COPYRIGHT Music publishing, streaming     PRS for Music confirms it has agreed a new two year Europe wide multi-territory licensing deal with music streaming and subscription service, Spotify. Continuing the ongoing relationship between the pair, the recent deal allows the music streaming and subscription service to continue to offer its users a vast bundle of repertoire in the UK and Ireland (including repertoire from over 100 affiliated societies from around the globe), plus PRS for Music’s and Eire based IMRO’s direct members’ repertoire across Europe. The repertoire PRS for Music licenses to Spotify across Europe further includes musical works represented by a growing number of IMPEL publishers. IMPEL currently represents the rights of 40 leading independent publishers, a number that is anticipated to grow further before the end of the year.   Ben McEwen, PRS for Music’s Head of Online said: “We are excited to continue working with Spotify, a relationship that allows millions of users across the globe to enjoy our members’ repertoire. The prodigious growth of Spotify is helping to shape a strong future for dynamic, legitimate streaming services, and we support this thriving online market that recognises and remunerates the works of the creator.”   James…

New licensing regime for Ireland?
Licensing , Live Events / May 2015
Ireland

LICENSING Live events sector     New licensing laws could be introduced in Ireland the wake of the Garth Brooks cancellation fiasco at Dublin’s Croke Park in July, 2014. The measures follow the widely publicised collapse of Brooks’ five sell-out shows, which were cancelled just 17 days before show time after Dublin City Council (DCC) would only give permission for three nights. The Gaelic Athletic Association had previously agreed with residents that a maximum of three concerts would be held each year at the venue. Brooks himself took an ‘all or nothing’ approach – and refused to perform two shows as matinees, meaning no concerts took place. The Irish Examiner reports that the issues being considered by the review group, set up in the wake of the fiasco, include the minimum time frames before an event for the submission of a licence application and the making of a decision by a planning authority on such an application, and public consultation arrangements on licence applications. A Department of Environment spokesman told Audience Magazine “From the outset the review group has been mindful of the fact that any legislative changes need to be fair and balanced to all stakeholders including promoters, venue owners, local communities. Local…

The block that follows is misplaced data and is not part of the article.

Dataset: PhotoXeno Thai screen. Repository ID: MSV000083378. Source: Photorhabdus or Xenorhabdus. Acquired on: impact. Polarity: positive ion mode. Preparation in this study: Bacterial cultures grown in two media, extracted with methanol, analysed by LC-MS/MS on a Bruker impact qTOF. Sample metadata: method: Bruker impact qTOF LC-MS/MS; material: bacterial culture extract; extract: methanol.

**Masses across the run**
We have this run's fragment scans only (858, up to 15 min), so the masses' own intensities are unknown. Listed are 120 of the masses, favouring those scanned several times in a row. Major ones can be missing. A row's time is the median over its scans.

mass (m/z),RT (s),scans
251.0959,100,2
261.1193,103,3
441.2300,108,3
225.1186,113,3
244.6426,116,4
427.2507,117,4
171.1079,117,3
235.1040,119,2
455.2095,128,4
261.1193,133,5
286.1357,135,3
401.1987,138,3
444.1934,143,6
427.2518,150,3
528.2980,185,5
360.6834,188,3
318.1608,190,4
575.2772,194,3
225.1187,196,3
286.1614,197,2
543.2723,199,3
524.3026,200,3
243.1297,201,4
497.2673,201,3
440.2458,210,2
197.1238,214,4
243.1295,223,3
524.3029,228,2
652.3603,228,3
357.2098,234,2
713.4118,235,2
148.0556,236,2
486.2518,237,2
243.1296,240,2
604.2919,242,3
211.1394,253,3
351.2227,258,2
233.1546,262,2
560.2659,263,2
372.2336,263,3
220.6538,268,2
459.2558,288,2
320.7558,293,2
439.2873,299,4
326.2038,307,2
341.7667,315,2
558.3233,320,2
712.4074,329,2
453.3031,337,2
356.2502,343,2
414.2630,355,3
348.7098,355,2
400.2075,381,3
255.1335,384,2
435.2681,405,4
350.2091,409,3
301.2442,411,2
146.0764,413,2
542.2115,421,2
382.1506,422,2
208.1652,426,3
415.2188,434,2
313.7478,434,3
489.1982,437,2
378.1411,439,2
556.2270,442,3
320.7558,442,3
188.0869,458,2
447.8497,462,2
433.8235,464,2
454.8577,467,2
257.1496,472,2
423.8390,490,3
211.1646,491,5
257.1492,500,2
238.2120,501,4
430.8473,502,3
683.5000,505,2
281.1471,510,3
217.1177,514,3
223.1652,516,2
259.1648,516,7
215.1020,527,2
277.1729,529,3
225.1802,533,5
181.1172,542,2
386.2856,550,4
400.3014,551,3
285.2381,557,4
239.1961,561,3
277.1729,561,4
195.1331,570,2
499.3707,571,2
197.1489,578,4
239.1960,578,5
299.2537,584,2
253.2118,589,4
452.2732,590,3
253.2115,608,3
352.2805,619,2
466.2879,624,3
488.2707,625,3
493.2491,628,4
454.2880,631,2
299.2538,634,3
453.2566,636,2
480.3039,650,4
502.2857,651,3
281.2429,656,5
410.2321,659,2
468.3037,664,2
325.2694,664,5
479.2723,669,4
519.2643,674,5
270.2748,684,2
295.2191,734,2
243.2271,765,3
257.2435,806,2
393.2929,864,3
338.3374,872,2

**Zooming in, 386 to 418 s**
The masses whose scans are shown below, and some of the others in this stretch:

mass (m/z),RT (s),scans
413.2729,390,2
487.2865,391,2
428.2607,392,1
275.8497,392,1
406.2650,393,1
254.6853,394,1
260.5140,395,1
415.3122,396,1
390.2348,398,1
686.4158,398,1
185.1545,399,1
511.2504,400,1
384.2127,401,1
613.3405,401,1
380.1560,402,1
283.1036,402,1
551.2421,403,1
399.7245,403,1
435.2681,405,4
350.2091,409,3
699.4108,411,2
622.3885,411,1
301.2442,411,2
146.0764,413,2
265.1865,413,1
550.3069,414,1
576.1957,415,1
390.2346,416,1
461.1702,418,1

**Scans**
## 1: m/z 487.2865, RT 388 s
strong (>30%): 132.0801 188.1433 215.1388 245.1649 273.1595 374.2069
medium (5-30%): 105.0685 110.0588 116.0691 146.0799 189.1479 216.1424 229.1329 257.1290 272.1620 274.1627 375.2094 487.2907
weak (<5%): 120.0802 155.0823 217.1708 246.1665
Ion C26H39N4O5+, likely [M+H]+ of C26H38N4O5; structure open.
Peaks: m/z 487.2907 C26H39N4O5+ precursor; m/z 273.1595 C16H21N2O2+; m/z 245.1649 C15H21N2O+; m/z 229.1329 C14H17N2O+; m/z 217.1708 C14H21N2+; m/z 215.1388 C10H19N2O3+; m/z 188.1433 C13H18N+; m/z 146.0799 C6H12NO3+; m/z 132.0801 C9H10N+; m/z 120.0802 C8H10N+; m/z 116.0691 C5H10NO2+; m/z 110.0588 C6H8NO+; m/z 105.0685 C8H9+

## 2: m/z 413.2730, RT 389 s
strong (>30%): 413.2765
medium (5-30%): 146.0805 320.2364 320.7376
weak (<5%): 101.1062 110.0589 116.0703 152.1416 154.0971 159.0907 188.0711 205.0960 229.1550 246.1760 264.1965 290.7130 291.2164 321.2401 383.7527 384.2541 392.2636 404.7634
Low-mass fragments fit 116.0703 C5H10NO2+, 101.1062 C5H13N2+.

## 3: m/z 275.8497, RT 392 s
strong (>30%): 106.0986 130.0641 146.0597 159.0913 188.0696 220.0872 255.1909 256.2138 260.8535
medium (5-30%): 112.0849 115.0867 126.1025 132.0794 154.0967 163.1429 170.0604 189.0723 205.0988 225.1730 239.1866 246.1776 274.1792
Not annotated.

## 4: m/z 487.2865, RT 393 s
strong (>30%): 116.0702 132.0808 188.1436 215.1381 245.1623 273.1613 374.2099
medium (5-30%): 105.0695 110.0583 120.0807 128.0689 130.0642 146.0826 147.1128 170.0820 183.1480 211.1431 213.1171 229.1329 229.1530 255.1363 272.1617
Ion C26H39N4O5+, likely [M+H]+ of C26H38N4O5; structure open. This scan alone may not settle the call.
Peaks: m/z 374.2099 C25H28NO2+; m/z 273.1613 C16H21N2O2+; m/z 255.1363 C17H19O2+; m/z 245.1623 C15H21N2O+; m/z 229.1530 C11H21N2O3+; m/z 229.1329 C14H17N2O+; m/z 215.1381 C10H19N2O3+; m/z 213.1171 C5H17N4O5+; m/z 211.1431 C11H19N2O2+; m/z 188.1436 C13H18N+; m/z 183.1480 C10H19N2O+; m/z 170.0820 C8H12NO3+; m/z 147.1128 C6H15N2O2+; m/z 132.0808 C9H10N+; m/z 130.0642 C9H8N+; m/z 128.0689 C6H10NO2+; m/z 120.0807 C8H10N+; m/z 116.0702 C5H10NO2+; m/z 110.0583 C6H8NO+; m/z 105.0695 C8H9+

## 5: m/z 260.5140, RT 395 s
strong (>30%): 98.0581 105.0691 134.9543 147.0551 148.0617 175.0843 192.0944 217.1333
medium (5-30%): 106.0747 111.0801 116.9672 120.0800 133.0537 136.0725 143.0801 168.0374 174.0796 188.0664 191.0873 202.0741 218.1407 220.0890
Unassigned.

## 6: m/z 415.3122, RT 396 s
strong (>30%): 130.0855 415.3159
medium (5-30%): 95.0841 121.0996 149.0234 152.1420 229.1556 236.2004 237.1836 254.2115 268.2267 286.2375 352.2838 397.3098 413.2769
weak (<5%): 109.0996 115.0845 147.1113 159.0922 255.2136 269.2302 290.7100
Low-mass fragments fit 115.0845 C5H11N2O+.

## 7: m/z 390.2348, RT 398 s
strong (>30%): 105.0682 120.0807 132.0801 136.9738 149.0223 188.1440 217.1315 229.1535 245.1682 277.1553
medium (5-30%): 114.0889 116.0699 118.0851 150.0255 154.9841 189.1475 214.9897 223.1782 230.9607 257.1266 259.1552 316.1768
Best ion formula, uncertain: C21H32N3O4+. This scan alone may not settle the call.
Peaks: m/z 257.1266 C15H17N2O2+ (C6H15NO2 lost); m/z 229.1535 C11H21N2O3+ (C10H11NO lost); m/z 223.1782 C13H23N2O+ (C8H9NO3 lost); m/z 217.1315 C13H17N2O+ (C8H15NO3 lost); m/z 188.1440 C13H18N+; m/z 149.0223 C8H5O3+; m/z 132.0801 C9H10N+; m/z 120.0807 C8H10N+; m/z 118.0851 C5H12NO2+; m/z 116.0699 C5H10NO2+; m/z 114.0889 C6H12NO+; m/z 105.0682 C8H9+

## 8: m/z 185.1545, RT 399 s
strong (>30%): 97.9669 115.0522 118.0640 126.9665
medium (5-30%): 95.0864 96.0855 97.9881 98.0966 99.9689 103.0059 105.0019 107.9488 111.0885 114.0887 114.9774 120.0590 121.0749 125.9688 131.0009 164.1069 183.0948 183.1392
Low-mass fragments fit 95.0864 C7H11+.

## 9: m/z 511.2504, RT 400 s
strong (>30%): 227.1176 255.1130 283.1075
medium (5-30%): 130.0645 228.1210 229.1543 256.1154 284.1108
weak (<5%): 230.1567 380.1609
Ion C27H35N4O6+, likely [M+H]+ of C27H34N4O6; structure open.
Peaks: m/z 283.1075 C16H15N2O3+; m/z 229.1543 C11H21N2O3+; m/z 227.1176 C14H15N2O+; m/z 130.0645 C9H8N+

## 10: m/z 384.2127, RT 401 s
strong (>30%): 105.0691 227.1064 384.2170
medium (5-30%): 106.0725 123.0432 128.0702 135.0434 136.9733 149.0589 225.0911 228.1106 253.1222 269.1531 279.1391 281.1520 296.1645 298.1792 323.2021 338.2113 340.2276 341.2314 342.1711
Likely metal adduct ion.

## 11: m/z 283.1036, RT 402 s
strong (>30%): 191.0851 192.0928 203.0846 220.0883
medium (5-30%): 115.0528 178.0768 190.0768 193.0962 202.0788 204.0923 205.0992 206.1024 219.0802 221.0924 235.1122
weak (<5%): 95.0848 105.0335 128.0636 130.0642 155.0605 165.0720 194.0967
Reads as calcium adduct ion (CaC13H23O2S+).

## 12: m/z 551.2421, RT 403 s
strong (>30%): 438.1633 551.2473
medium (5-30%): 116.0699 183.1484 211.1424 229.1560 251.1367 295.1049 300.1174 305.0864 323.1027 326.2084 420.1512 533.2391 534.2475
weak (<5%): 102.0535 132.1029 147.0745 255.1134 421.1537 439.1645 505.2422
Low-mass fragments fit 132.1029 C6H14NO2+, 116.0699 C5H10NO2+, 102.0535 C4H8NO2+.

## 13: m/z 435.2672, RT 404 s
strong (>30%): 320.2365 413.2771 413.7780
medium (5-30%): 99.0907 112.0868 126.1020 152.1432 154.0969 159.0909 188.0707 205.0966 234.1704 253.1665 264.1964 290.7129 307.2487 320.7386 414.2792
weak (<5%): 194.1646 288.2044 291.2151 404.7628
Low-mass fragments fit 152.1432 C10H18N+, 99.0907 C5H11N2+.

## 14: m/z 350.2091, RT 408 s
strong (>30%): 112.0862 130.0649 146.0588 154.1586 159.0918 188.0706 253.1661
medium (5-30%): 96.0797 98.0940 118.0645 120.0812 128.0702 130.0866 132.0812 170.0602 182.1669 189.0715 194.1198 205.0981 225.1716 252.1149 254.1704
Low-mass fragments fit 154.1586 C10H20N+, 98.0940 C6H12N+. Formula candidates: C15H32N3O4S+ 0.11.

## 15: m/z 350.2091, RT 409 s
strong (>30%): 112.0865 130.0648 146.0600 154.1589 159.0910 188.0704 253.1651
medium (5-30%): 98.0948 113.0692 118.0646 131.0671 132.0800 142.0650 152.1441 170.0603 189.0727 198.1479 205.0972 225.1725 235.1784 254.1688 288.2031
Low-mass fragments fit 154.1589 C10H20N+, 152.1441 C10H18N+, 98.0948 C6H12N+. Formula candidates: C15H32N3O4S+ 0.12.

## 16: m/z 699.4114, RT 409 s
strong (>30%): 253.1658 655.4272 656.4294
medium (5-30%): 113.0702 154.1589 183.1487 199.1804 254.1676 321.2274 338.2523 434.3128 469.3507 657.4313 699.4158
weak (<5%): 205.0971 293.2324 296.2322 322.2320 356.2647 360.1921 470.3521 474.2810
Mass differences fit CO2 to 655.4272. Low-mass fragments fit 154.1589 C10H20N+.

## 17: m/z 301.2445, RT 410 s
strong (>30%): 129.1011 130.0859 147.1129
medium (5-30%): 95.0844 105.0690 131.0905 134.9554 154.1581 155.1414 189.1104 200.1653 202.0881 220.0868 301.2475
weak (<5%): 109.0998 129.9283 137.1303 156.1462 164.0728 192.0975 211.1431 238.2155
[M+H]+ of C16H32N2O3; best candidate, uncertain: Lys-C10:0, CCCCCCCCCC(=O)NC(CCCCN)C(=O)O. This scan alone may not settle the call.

Police to investigate ‘fake objections’ in cancelled Garth Brooks saga
Licensing , Live Events / December 2014
Ireland

LICENSING Live events sector   A file has been sent to the Director of Public Prosecutions in Ireland following the cancellation of the series of Garth Brooks concerts at Dublin’s Croke Park. Whilst Dublin City Council were prepared to licence three of the concerts planned for the July 25-29 block, they were not prepared to licence them all and Brooks took a ‘all or none’ stance resulting in the cancellation. The Council had based their decision on the ‘unacceptable level of disruption’ the run of shows would have on local residents and businesses – but it now seems that some of the 384 objections received from local residents may have been fake – with promoter Peter Aiken, who lost over E1 million in the debacle, saying some 40% of the objections were suspect. The Council confirmed that police investigations of a sample of 200 objections showed that 64% were ‘not suspect’.   Audience magazine Issue 178 November 2014